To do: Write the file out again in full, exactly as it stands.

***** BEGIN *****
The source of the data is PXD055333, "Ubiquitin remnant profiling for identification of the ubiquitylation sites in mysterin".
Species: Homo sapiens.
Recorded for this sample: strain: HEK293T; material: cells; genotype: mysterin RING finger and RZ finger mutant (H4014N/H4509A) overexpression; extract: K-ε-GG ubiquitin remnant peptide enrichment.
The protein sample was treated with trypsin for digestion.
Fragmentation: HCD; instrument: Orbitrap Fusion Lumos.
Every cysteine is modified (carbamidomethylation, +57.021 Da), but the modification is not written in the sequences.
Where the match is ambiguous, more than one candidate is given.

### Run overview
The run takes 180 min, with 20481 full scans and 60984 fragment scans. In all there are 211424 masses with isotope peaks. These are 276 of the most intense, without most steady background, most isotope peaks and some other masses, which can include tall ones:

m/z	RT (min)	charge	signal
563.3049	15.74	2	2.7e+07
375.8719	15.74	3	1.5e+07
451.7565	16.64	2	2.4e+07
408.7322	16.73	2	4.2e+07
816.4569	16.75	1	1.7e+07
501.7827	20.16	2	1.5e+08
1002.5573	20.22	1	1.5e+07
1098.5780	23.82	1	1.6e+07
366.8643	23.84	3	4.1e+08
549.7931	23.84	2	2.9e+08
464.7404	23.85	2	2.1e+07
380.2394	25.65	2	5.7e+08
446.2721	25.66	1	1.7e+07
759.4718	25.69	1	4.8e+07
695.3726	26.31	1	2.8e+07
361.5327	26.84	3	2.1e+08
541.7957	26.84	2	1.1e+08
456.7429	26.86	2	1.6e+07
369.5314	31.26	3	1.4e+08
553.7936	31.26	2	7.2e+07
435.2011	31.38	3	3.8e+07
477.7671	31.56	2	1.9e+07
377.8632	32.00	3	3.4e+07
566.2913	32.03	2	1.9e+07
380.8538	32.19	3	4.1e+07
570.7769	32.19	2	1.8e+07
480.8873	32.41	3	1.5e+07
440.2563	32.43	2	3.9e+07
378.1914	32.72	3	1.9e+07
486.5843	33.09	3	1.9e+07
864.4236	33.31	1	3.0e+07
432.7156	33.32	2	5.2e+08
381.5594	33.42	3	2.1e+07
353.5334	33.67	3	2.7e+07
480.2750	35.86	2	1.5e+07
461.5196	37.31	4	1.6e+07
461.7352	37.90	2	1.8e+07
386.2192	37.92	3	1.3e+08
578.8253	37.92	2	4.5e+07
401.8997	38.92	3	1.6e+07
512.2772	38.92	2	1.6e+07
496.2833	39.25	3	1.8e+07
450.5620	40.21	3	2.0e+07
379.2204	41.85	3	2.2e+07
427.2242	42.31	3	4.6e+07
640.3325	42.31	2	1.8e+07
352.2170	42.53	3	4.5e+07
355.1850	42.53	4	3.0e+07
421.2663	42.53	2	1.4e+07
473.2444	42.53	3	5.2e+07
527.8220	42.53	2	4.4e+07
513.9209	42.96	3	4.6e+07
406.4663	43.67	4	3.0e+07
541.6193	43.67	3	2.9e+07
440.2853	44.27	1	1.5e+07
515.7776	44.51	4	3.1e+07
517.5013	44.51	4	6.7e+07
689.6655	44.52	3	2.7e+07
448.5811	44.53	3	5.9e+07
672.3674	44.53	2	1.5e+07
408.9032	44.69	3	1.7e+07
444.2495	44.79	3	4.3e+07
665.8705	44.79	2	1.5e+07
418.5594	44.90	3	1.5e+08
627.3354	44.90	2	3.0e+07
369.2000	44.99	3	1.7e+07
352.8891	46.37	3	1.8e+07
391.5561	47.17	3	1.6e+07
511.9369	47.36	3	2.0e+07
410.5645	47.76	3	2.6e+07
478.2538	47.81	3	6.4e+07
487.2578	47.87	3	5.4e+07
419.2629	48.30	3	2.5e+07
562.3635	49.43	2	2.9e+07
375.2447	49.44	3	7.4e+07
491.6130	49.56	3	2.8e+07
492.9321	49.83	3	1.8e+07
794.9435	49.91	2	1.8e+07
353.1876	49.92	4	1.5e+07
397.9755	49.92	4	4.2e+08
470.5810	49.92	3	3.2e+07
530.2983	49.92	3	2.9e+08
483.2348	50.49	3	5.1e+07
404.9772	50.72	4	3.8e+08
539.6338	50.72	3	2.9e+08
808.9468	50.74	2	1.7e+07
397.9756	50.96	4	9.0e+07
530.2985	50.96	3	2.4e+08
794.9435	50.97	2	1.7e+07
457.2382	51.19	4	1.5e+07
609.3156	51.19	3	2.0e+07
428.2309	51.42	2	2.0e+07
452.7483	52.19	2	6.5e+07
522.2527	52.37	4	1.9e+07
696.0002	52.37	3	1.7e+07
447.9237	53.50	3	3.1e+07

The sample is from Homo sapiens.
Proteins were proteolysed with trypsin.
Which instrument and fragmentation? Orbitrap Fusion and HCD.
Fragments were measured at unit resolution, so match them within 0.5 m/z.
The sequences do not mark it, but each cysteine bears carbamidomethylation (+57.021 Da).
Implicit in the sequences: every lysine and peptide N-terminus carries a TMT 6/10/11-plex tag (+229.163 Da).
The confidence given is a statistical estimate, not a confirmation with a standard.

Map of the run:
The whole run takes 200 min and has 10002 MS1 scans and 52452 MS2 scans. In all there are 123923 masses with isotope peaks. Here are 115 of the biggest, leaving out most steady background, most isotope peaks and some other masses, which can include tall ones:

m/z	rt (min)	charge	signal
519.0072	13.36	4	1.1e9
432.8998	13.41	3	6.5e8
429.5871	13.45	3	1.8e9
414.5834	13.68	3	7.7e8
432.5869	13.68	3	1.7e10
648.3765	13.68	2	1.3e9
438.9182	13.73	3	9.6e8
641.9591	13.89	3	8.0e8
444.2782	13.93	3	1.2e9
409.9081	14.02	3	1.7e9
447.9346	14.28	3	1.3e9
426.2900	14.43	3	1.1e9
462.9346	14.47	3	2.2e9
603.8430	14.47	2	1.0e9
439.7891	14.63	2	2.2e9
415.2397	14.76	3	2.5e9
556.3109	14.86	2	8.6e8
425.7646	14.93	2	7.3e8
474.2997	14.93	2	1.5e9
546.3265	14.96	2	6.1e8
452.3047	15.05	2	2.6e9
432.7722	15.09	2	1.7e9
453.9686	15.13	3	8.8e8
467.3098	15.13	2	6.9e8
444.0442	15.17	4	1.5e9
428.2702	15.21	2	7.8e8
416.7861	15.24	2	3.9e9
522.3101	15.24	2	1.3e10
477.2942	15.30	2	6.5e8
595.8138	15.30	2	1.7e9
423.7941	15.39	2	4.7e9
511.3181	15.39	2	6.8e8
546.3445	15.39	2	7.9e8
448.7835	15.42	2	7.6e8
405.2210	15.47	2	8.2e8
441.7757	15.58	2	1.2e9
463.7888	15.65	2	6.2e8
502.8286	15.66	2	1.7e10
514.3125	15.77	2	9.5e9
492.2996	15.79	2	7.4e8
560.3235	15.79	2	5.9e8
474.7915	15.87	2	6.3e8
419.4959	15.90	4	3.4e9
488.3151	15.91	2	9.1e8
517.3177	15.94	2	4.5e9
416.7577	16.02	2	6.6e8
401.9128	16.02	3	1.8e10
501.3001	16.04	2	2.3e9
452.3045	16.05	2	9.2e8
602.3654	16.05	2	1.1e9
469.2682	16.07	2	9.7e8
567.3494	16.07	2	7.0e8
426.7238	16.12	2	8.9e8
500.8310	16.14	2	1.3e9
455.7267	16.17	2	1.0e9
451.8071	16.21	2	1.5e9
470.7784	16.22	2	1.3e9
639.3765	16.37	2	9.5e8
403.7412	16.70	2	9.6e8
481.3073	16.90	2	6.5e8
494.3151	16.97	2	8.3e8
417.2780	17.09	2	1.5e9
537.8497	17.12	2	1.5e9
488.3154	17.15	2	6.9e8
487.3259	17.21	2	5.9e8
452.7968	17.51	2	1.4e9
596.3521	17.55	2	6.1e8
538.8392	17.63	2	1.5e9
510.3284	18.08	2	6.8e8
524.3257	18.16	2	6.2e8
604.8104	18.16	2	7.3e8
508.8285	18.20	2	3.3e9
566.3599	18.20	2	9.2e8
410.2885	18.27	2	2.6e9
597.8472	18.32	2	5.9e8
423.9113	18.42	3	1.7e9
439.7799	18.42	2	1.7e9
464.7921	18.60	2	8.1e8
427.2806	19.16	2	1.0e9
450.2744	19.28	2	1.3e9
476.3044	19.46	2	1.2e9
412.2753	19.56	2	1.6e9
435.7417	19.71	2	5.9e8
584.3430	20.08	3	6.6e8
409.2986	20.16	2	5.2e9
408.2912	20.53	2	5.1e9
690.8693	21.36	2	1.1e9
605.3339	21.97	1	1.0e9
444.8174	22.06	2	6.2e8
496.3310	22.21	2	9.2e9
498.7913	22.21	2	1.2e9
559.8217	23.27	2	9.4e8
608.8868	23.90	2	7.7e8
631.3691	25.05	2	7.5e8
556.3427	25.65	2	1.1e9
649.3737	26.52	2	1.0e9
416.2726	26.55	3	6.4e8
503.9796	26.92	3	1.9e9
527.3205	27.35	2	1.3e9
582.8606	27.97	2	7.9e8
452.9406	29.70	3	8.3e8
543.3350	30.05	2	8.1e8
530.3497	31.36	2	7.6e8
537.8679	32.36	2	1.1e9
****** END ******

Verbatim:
The source of the data is PXD055333, "Ubiquitin remnant profiling for identification of the ubiquitylation sites in mysterin".
Species: Homo sapiens.
Recorded for this sample: strain: HEK293T; material: cells; genotype: mysterin RING finger and RZ finger mutant (H4014N/H4509A) overexpression; extract: K-ε-GG ubiquitin remnant peptide enrichment.
The protein sample was treated with trypsin for digestion.
Fragmentation: HCD; instrument: Orbitrap Fusion Lumos.
Every cysteine is modified (carbamidomethylation, +57.021 Da), but the modification is not written in the sequences.
Where the match is ambiguous, more than one candidate is given.

### Run overview
The run takes 180 min, with 20481 full scans and 60984 fragment scans. In all there are 211424 masses with isotope peaks. These are 276 of the most intense, without most steady background, most isotope peaks and some other masses, which can include tall ones:

m/z	RT (min)	charge	signal
563.3049	15.74	2	2.7e+07
375.8719	15.74	3	1.5e+07
451.7565	16.64	2	2.4e+07
408.7322	16.73	2	4.2e+07
816.4569	16.75	1	1.7e+07
501.7827	20.16	2	1.5e+08
1002.5573	20.22	1	1.5e+07
1098.5780	23.82	1	1.6e+07
366.8643	23.84	3	4.1e+08
549.7931	23.84	2	2.9e+08
464.7404	23.85	2	2.1e+07
380.2394	25.65	2	5.7e+08
446.2721	25.66	1	1.7e+07
759.4718	25.69	1	4.8e+07
695.3726	26.31	1	2.8e+07
361.5327	26.84	3	2.1e+08
541.7957	26.84	2	1.1e+08
456.7429	26.86	2	1.6e+07
369.5314	31.26	3	1.4e+08
553.7936	31.26	2	7.2e+07
435.2011	31.38	3	3.8e+07
477.7671	31.56	2	1.9e+07
377.8632	32.00	3	3.4e+07
566.2913	32.03	2	1.9e+07
380.8538	32.19	3	4.1e+07
570.7769	32.19	2	1.8e+07
480.8873	32.41	3	1.5e+07
440.2563	32.43	2	3.9e+07
378.1914	32.72	3	1.9e+07
486.5843	33.09	3	1.9e+07
864.4236	33.31	1	3.0e+07
432.7156	33.32	2	5.2e+08
381.5594	33.42	3	2.1e+07
353.5334	33.67	3	2.7e+07
480.2750	35.86	2	1.5e+07
461.5196	37.31	4	1.6e+07
461.7352	37.90	2	1.8e+07
386.2192	37.92	3	1.3e+08
578.8253	37.92	2	4.5e+07
401.8997	38.92	3	1.6e+07
512.2772	38.92	2	1.6e+07
496.2833	39.25	3	1.8e+07
450.5620	40.21	3	2.0e+07
379.2204	41.85	3	2.2e+07
427.2242	42.31	3	4.6e+07
640.3325	42.31	2	1.8e+07
352.2170	42.53	3	4.5e+07
355.1850	42.53	4	3.0e+07
421.2663	42.53	2	1.4e+07
473.2444	42.53	3	5.2e+07
527.8220	42.53	2	4.4e+07
513.9209	42.96	3	4.6e+07
406.4663	43.67	4	3.0e+07
541.6193	43.67	3	2.9e+07
440.2853	44.27	1	1.5e+07
515.7776	44.51	4	3.1e+07
517.5013	44.51	4	6.7e+07
689.6655	44.52	3	2.7e+07
448.5811	44.53	3	5.9e+07
672.3674	44.53	2	1.5e+07
408.9032	44.69	3	1.7e+07
444.2495	44.79	3	4.3e+07
665.8705	44.79	2	1.5e+07
418.5594	44.90	3	1.5e+08
627.3354	44.90	2	3.0e+07
369.2000	44.99	3	1.7e+07
352.8891	46.37	3	1.8e+07
391.5561	47.17	3	1.6e+07
511.9369	47.36	3	2.0e+07
410.5645	47.76	3	2.6e+07
478.2538	47.81	3	6.4e+07
487.2578	47.87	3	5.4e+07
419.2629	48.30	3	2.5e+07
562.3635	49.43	2	2.9e+07
375.2447	49.44	3	7.4e+07
491.6130	49.56	3	2.8e+07
492.9321	49.83	3	1.8e+07
794.9435	49.91	2	1.8e+07
353.1876	49.92	4	1.5e+07
397.9755	49.92	4	4.2e+08
470.5810	49.92	3	3.2e+07
530.2983	49.92	3	2.9e+08
483.2348	50.49	3	5.1e+07
404.9772	50.72	4	3.8e+08
539.6338	50.72	3	2.9e+08
808.9468	50.74	2	1.7e+07
397.9756	50.96	4	9.0e+07
530.2985	50.96	3	2.4e+08
794.9435	50.97	2	1.7e+07
457.2382	51.19	4	1.5e+07
609.3156	51.19	3	2.0e+07
428.2309	51.42	2	2.0e+07
452.7483	52.19	2	6.5e+07
522.2527	52.37	4	1.9e+07
696.0002	52.37	3	1.7e+07
447.9237	53.50	3	3.1e+07

The sample is from Homo sapiens.
Proteins were proteolysed with trypsin.
Which instrument and fragmentation? Orbitrap Fusion and HCD.
Fragments were measured at unit resolution, so match them within 0.5 m/z.
The sequences do not mark it, but each cysteine bears carbamidomethylation (+57.021 Da).
Implicit in the sequences: every lysine and peptide N-terminus carries a TMT 6/10/11-plex tag (+229.163 Da).
The confidence given is a statistical estimate, not a confirmation with a standard.

Map of the run:
The whole run takes 200 min and has 10002 MS1 scans and 52452 MS2 scans. In all there are 123923 masses with isotope peaks. Here are 115 of the biggest, leaving out most steady background, most isotope peaks and some other masses, which can include tall ones:

m/z	rt (min)	charge	signal
519.0072	13.36	4	1.1e9
432.8998	13.41	3	6.5e8
429.5871	13.45	3	1.8e9
414.5834	13.68	3	7.7e8
432.5869	13.68	3	1.7e10
648.3765	13.68	2	1.3e9
438.9182	13.73	3	9.6e8
641.9591	13.89	3	8.0e8
444.2782	13.93	3	1.2e9
409.9081	14.02	3	1.7e9
447.9346	14.28	3	1.3e9
426.2900	14.43	3	1.1e9
462.9346	14.47	3	2.2e9
603.8430	14.47	2	1.0e9
439.7891	14.63	2	2.2e9
415.2397	14.76	3	2.5e9
556.3109	14.86	2	8.6e8
425.7646	14.93	2	7.3e8
474.2997	14.93	2	1.5e9
546.3265	14.96	2	6.1e8
452.3047	15.05	2	2.6e9
432.7722	15.09	2	1.7e9
453.9686	15.13	3	8.8e8
467.3098	15.13	2	6.9e8
444.0442	15.17	4	1.5e9
428.2702	15.21	2	7.8e8
416.7861	15.24	2	3.9e9
522.3101	15.24	2	1.3e10
477.2942	15.30	2	6.5e8
595.8138	15.30	2	1.7e9
423.7941	15.39	2	4.7e9
511.3181	15.39	2	6.8e8
546.3445	15.39	2	7.9e8
448.7835	15.42	2	7.6e8
405.2210	15.47	2	8.2e8
441.7757	15.58	2	1.2e9
463.7888	15.65	2	6.2e8
502.8286	15.66	2	1.7e10
514.3125	15.77	2	9.5e9
492.2996	15.79	2	7.4e8
560.3235	15.79	2	5.9e8
474.7915	15.87	2	6.3e8
419.4959	15.90	4	3.4e9
488.3151	15.91	2	9.1e8
517.3177	15.94	2	4.5e9
416.7577	16.02	2	6.6e8
401.9128	16.02	3	1.8e10
501.3001	16.04	2	2.3e9
452.3045	16.05	2	9.2e8
602.3654	16.05	2	1.1e9
469.2682	16.07	2	9.7e8
567.3494	16.07	2	7.0e8
426.7238	16.12	2	8.9e8
500.8310	16.14	2	1.3e9
455.7267	16.17	2	1.0e9
451.8071	16.21	2	1.5e9
470.7784	16.22	2	1.3e9
639.3765	16.37	2	9.5e8
403.7412	16.70	2	9.6e8
481.3073	16.90	2	6.5e8
494.3151	16.97	2	8.3e8
417.2780	17.09	2	1.5e9
537.8497	17.12	2	1.5e9
488.3154	17.15	2	6.9e8
487.3259	17.21	2	5.9e8
452.7968	17.51	2	1.4e9
596.3521	17.55	2	6.1e8
538.8392	17.63	2	1.5e9
510.3284	18.08	2	6.8e8
524.3257	18.16	2	6.2e8
604.8104	18.16	2	7.3e8
508.8285	18.20	2	3.3e9
566.3599	18.20	2	9.2e8
410.2885	18.27	2	2.6e9
597.8472	18.32	2	5.9e8
423.9113	18.42	3	1.7e9
439.7799	18.42	2	1.7e9
464.7921	18.60	2	8.1e8
427.2806	19.16	2	1.0e9
450.2744	19.28	2	1.3e9
476.3044	19.46	2	1.2e9
412.2753	19.56	2	1.6e9
435.7417	19.71	2	5.9e8
584.3430	20.08	3	6.6e8
409.2986	20.16	2	5.2e9
408.2912	20.53	2	5.1e9
690.8693	21.36	2	1.1e9
605.3339	21.97	1	1.0e9
444.8174	22.06	2	6.2e8
496.3310	22.21	2	9.2e9
498.7913	22.21	2	1.2e9
559.8217	23.27	2	9.4e8
608.8868	23.90	2	7.7e8
631.3691	25.05	2	7.5e8
556.3427	25.65	2	1.1e9
649.3737	26.52	2	1.0e9
416.2726	26.55	3	6.4e8
503.9796	26.92	3	1.9e9
527.3205	27.35	2	1.3e9
582.8606	27.97	2	7.9e8
452.9406	29.70	3	8.3e8
543.3350	30.05	2	8.1e8
530.3497	31.36	2	7.6e8
537.8679	32.36	2	1.1e9